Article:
This piece is one of an ongoing series that we are sharing from Israeli authors and authors in Israel.
It is critical to understand history not just through the books that will be written later, but also through the first-hand testimonies and real-time accounting of events as they occur. At Jewish Book Council, we understand the value of these written testimonials and of sharing these individual experiences. It’s more important now than ever to give space to these voices and narratives.
My library books are long overdue.
I took them out from a kibbutz library near where I live in the Western Galilee, a few weeks before the October 7 massacre. Most of the people on the kibbutz — four miles away from the border with Lebanon, where Hezbollah, Iran’s proxy terror army, has more than 150,000 missiles and rockets aimed in our direction — have left. And the library, with its surprising collection of English books, is closed until further notice.
That’s just one of the many ways my life in a beach village on the Mediterranean Shore has changed so abruptly, a place I’ve lived with my family since 1991.
I can’t sleep, I can’t eat, I can’t concentrate enough to read a book. And I’ve always loved reading! But what could I read, anyway, during the war? From my bookshelf, I picked up John Le Carre’s The Little Drummer Girl, and leafed through it, finding a few sentences about a character who mused about Israel, asking, “What are we to become… A Jewish homeland or an ugly little Spartan state?” I thought about how we returned to Israel after an exile that lasted nearly 2000 years. We revived the Hebrew language. We welcomed Jews from all over, from Afghanistan to Yemen. We became the start-up nation, fueled by a Do-It-Yourself ingenuity and creativity. We have a diverse population of almost ten million.
As a writer, I want my novels to reflect a perfected reality, and I want reality to be as redemptive as a novel. But living in the Middle East has crushed my romanticism. Israel still has to act like Sparta, even though since its founding in 1948, we’ve kept dreaming about how to beat our swords into plowshares.
So what have I read during the war? The only book I’ve been able to focus on is Daniel Jonah Goldhagen’s The Devil Never Dies: The Rise and Threat of Global Antisemitism. It confirms what I suspected: Israel does not cause antisemitism, but rather, antisemitism causes the demonization of Israel. I’ve come to understand that, before October 7, I lived in denial about the power of that hatred. Now, I can no longer pretend that there are those out there who don’t really mean it when they use the same words that Hitler used. Annihilate. Exterminate. Eliminate.
But it’s wartime and there’s little time for reflection. There’s too much work to be done. A few days ago, I started volunteering at a local school to teach English to junior high school students. They come in the afternoon; elementary school kids study there in the morning. The schools where the kids usually study have been closed because of the threat of Hezbollah attacks. There is also a lack of teachers: many of them have been called up for the Israeli Army’s reserve units while others have moved farther south.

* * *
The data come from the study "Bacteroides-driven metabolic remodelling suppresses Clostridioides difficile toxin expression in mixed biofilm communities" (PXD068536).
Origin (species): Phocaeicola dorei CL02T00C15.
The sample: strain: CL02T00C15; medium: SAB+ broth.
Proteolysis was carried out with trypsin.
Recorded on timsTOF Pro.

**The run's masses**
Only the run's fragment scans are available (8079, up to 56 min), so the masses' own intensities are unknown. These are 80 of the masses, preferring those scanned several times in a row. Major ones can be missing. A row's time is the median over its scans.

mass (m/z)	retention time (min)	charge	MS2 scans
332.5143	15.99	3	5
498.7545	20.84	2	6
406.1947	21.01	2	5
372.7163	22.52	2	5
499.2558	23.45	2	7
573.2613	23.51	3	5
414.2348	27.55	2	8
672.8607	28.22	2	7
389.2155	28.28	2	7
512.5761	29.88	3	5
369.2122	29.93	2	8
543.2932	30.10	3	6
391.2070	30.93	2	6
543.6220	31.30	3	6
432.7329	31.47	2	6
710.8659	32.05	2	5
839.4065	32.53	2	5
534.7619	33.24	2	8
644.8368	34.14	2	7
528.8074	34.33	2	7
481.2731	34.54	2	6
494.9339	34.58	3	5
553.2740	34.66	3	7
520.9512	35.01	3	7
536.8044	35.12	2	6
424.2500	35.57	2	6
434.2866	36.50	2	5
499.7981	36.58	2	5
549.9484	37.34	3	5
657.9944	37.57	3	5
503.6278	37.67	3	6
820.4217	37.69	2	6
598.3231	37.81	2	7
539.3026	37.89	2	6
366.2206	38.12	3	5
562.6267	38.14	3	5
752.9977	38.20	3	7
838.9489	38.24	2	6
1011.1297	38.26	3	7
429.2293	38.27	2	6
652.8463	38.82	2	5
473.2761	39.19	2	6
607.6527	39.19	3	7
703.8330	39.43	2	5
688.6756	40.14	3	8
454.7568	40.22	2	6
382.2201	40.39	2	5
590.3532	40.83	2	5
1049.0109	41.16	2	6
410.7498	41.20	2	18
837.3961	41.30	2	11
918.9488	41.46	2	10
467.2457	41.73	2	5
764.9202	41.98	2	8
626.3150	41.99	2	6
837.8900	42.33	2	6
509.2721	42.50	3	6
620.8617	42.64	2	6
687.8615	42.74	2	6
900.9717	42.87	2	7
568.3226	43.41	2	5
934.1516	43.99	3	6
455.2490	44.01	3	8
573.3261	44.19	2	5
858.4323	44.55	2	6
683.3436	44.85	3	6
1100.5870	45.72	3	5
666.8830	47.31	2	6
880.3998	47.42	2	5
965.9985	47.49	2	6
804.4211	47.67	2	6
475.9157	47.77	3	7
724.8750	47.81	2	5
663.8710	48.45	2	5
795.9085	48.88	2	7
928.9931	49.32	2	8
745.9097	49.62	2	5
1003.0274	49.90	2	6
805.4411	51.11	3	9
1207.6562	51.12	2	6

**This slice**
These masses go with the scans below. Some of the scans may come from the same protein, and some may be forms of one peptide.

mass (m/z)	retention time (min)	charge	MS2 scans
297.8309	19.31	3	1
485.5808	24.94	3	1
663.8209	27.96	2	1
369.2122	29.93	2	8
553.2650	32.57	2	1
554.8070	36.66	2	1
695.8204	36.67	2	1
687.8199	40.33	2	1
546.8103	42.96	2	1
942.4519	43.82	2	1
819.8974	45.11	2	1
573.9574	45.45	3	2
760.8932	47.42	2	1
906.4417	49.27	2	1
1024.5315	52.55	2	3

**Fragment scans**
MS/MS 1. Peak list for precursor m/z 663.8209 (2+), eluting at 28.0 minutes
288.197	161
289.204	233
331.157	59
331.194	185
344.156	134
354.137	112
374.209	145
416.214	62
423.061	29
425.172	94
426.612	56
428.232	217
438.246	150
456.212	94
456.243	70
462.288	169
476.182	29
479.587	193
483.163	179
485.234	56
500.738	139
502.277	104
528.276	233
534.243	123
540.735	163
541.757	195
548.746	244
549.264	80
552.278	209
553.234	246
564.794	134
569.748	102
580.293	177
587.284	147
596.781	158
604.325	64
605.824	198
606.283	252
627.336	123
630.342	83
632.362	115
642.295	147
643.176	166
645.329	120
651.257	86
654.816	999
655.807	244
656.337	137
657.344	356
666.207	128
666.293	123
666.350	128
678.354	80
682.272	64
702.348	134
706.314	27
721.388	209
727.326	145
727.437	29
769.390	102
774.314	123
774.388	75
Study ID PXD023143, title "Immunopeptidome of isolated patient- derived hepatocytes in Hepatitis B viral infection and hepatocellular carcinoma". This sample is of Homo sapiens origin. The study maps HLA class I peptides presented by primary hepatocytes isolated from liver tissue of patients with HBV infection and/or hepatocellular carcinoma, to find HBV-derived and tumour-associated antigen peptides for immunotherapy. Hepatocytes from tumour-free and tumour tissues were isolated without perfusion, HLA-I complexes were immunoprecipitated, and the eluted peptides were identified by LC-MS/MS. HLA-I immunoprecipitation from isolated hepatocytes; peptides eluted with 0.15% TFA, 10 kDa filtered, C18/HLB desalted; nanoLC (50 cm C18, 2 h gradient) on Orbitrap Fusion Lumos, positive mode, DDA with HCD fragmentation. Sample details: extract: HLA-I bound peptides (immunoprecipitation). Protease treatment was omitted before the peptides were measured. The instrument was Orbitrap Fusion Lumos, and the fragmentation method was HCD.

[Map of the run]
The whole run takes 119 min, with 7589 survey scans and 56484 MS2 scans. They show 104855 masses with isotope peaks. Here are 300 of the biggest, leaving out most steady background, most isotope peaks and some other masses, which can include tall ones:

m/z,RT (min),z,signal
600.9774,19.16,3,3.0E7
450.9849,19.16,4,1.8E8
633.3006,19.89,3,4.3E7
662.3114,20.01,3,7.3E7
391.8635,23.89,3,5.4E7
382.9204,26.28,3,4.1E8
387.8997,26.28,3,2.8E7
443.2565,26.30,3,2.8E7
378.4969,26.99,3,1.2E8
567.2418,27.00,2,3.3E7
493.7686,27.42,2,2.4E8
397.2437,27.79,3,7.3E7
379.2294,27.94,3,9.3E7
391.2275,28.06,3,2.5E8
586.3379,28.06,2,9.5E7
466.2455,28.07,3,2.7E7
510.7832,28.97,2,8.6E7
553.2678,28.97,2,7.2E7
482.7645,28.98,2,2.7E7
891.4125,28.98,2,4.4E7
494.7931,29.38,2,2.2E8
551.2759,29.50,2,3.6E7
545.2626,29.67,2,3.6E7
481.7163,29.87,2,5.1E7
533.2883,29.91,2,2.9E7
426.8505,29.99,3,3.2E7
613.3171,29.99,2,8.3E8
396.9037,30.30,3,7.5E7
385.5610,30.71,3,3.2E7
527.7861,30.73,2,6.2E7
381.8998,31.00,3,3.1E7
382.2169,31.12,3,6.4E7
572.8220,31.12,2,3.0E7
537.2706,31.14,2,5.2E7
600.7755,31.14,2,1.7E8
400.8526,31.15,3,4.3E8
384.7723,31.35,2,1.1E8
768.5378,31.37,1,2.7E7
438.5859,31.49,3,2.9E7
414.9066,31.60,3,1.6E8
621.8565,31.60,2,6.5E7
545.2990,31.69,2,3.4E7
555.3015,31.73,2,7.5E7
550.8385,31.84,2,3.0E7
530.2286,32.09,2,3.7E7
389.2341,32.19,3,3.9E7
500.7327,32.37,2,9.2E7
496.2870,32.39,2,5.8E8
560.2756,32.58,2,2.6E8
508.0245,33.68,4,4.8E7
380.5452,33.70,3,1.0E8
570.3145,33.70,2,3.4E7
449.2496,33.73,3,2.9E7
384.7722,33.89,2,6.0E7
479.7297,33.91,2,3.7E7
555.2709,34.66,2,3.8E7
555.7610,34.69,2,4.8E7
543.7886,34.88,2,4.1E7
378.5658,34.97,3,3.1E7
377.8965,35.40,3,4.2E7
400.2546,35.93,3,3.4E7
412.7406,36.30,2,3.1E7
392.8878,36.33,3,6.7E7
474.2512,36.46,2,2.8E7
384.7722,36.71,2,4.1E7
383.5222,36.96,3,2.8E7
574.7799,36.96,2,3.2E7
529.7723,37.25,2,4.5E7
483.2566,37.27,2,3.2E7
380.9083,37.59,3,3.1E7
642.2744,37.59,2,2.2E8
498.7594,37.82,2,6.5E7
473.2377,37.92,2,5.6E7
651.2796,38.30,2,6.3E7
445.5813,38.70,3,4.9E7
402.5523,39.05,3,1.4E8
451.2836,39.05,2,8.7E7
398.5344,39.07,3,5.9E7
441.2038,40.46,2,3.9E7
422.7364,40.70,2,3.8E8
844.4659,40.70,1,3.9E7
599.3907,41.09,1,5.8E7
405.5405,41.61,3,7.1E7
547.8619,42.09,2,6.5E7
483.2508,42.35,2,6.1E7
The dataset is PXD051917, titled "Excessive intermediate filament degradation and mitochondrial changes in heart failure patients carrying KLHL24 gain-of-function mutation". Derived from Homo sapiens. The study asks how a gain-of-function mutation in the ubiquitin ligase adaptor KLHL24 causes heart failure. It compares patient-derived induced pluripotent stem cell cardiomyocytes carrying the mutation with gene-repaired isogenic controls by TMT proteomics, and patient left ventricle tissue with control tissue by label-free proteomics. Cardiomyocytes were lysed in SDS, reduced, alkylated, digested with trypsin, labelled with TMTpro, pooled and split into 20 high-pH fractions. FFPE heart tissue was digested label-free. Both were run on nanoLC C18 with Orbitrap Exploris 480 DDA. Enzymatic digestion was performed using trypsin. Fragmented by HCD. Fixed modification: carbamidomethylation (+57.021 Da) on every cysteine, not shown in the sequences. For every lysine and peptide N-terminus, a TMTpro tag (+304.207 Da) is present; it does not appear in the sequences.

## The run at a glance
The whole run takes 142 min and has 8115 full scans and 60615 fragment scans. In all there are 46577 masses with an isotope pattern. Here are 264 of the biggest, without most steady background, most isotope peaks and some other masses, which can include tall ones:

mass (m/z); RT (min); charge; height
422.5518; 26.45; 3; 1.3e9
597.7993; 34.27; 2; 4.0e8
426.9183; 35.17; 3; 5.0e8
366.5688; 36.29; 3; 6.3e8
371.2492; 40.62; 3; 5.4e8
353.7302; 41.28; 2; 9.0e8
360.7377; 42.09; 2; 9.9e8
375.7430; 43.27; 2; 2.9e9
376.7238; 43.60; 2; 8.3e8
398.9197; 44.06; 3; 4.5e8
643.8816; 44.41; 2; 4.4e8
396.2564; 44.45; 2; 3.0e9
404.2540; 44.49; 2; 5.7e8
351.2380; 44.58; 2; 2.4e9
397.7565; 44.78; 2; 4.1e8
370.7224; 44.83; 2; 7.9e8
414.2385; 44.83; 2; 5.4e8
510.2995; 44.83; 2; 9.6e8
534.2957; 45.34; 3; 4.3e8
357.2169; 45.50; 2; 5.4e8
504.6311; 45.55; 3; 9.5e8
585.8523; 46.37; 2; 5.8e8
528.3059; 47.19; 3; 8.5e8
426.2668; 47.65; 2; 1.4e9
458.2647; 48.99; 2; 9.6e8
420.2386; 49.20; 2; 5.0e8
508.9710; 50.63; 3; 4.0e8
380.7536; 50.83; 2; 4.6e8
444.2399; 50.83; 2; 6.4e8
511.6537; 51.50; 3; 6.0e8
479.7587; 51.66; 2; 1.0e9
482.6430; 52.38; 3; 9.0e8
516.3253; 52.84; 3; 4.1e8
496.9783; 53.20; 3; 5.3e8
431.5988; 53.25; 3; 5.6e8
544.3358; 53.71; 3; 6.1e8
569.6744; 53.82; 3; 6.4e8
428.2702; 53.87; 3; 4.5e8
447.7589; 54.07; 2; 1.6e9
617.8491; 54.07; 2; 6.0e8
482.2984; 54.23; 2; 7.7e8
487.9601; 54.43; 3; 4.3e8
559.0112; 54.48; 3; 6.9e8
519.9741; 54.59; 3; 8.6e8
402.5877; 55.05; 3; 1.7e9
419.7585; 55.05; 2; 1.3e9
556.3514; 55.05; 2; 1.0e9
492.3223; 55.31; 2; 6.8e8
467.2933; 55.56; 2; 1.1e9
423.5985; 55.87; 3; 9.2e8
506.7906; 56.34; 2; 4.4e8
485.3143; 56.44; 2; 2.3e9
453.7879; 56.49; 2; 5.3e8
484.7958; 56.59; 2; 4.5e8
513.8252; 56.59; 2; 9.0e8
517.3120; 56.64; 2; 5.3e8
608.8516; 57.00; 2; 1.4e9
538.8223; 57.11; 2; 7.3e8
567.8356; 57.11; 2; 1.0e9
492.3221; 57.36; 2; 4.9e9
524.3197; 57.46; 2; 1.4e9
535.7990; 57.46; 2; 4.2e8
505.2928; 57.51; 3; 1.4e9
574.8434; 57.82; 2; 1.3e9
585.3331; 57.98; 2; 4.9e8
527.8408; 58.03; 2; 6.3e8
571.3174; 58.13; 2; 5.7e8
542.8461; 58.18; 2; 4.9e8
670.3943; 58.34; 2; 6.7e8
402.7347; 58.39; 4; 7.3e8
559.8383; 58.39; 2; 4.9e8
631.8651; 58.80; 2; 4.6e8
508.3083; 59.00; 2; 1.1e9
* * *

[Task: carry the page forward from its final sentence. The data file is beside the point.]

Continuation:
The English teacher, Marina, explained to me that the students do not yet have books or study materials; they’re all stored in the school that is now part of a closed military zone. So Marina set up her computer to project vocabulary words on the board in the front of the classroom. I didn’t bring a computer; instead, I took a photo of the words with my phone and then sat with a group of eighth-grade students in the bomb shelter.
The kids were rowdy, unruly, boisterous. Still, I worried about the words they had to learn for a story: crime, scene, blood, evidence.
I asked the students to write sentences using the words, hoping they wouldn’t write about Hamas or the war. They didn’t. They wrote about criminals, robbers, and detectives.
They laughed. They sang “Head, Shoulders, Knees and Toes.” They joked. Some of the kids didn’t have pencils. One asked to go to the bathroom because he didn’t want to read his sentences out loud. I’ve given private English lessons but I’ve never taught in an Israeli school before. I improvised the way a neighbor who owns a second-hand clothing store now guards the entrance of our village, or the way high-powered tech executives are now picking lemons and cherry tomatoes in southern Israel because of the shortage of farm workers.
After school was over, I walked outside and suddenly there was an explosion. The boom sounded close.
“If it is outgoing, you don’t have to worry about it,” my husband always tells me.
Outgoing means Israel is shelling Lebanon. Incoming means a rocket or missile from Hezbollah.
I rode back to my village on the shore of the Mediterranean on my 250-cc scooter, the one I usually ride to the library, and tried to act as if I’m a character in a novel who doesn’t give in to fear.
I thought about the books I want to take out and read once the war is over. I thought about the books I want to write. I thought about the history of the People of the Book and the present moment. Something enormous is happening right now, and I am part of it. I am writing the story of my life. I am writing the story with my life.
Diana Bletter is a National Jewish Book Award nominee and author of several books, including A Remarkable Kindness and The Loving Yourself Book for Women. Her work has appeared in Commentary, The New York Times and The Wall Street Journal.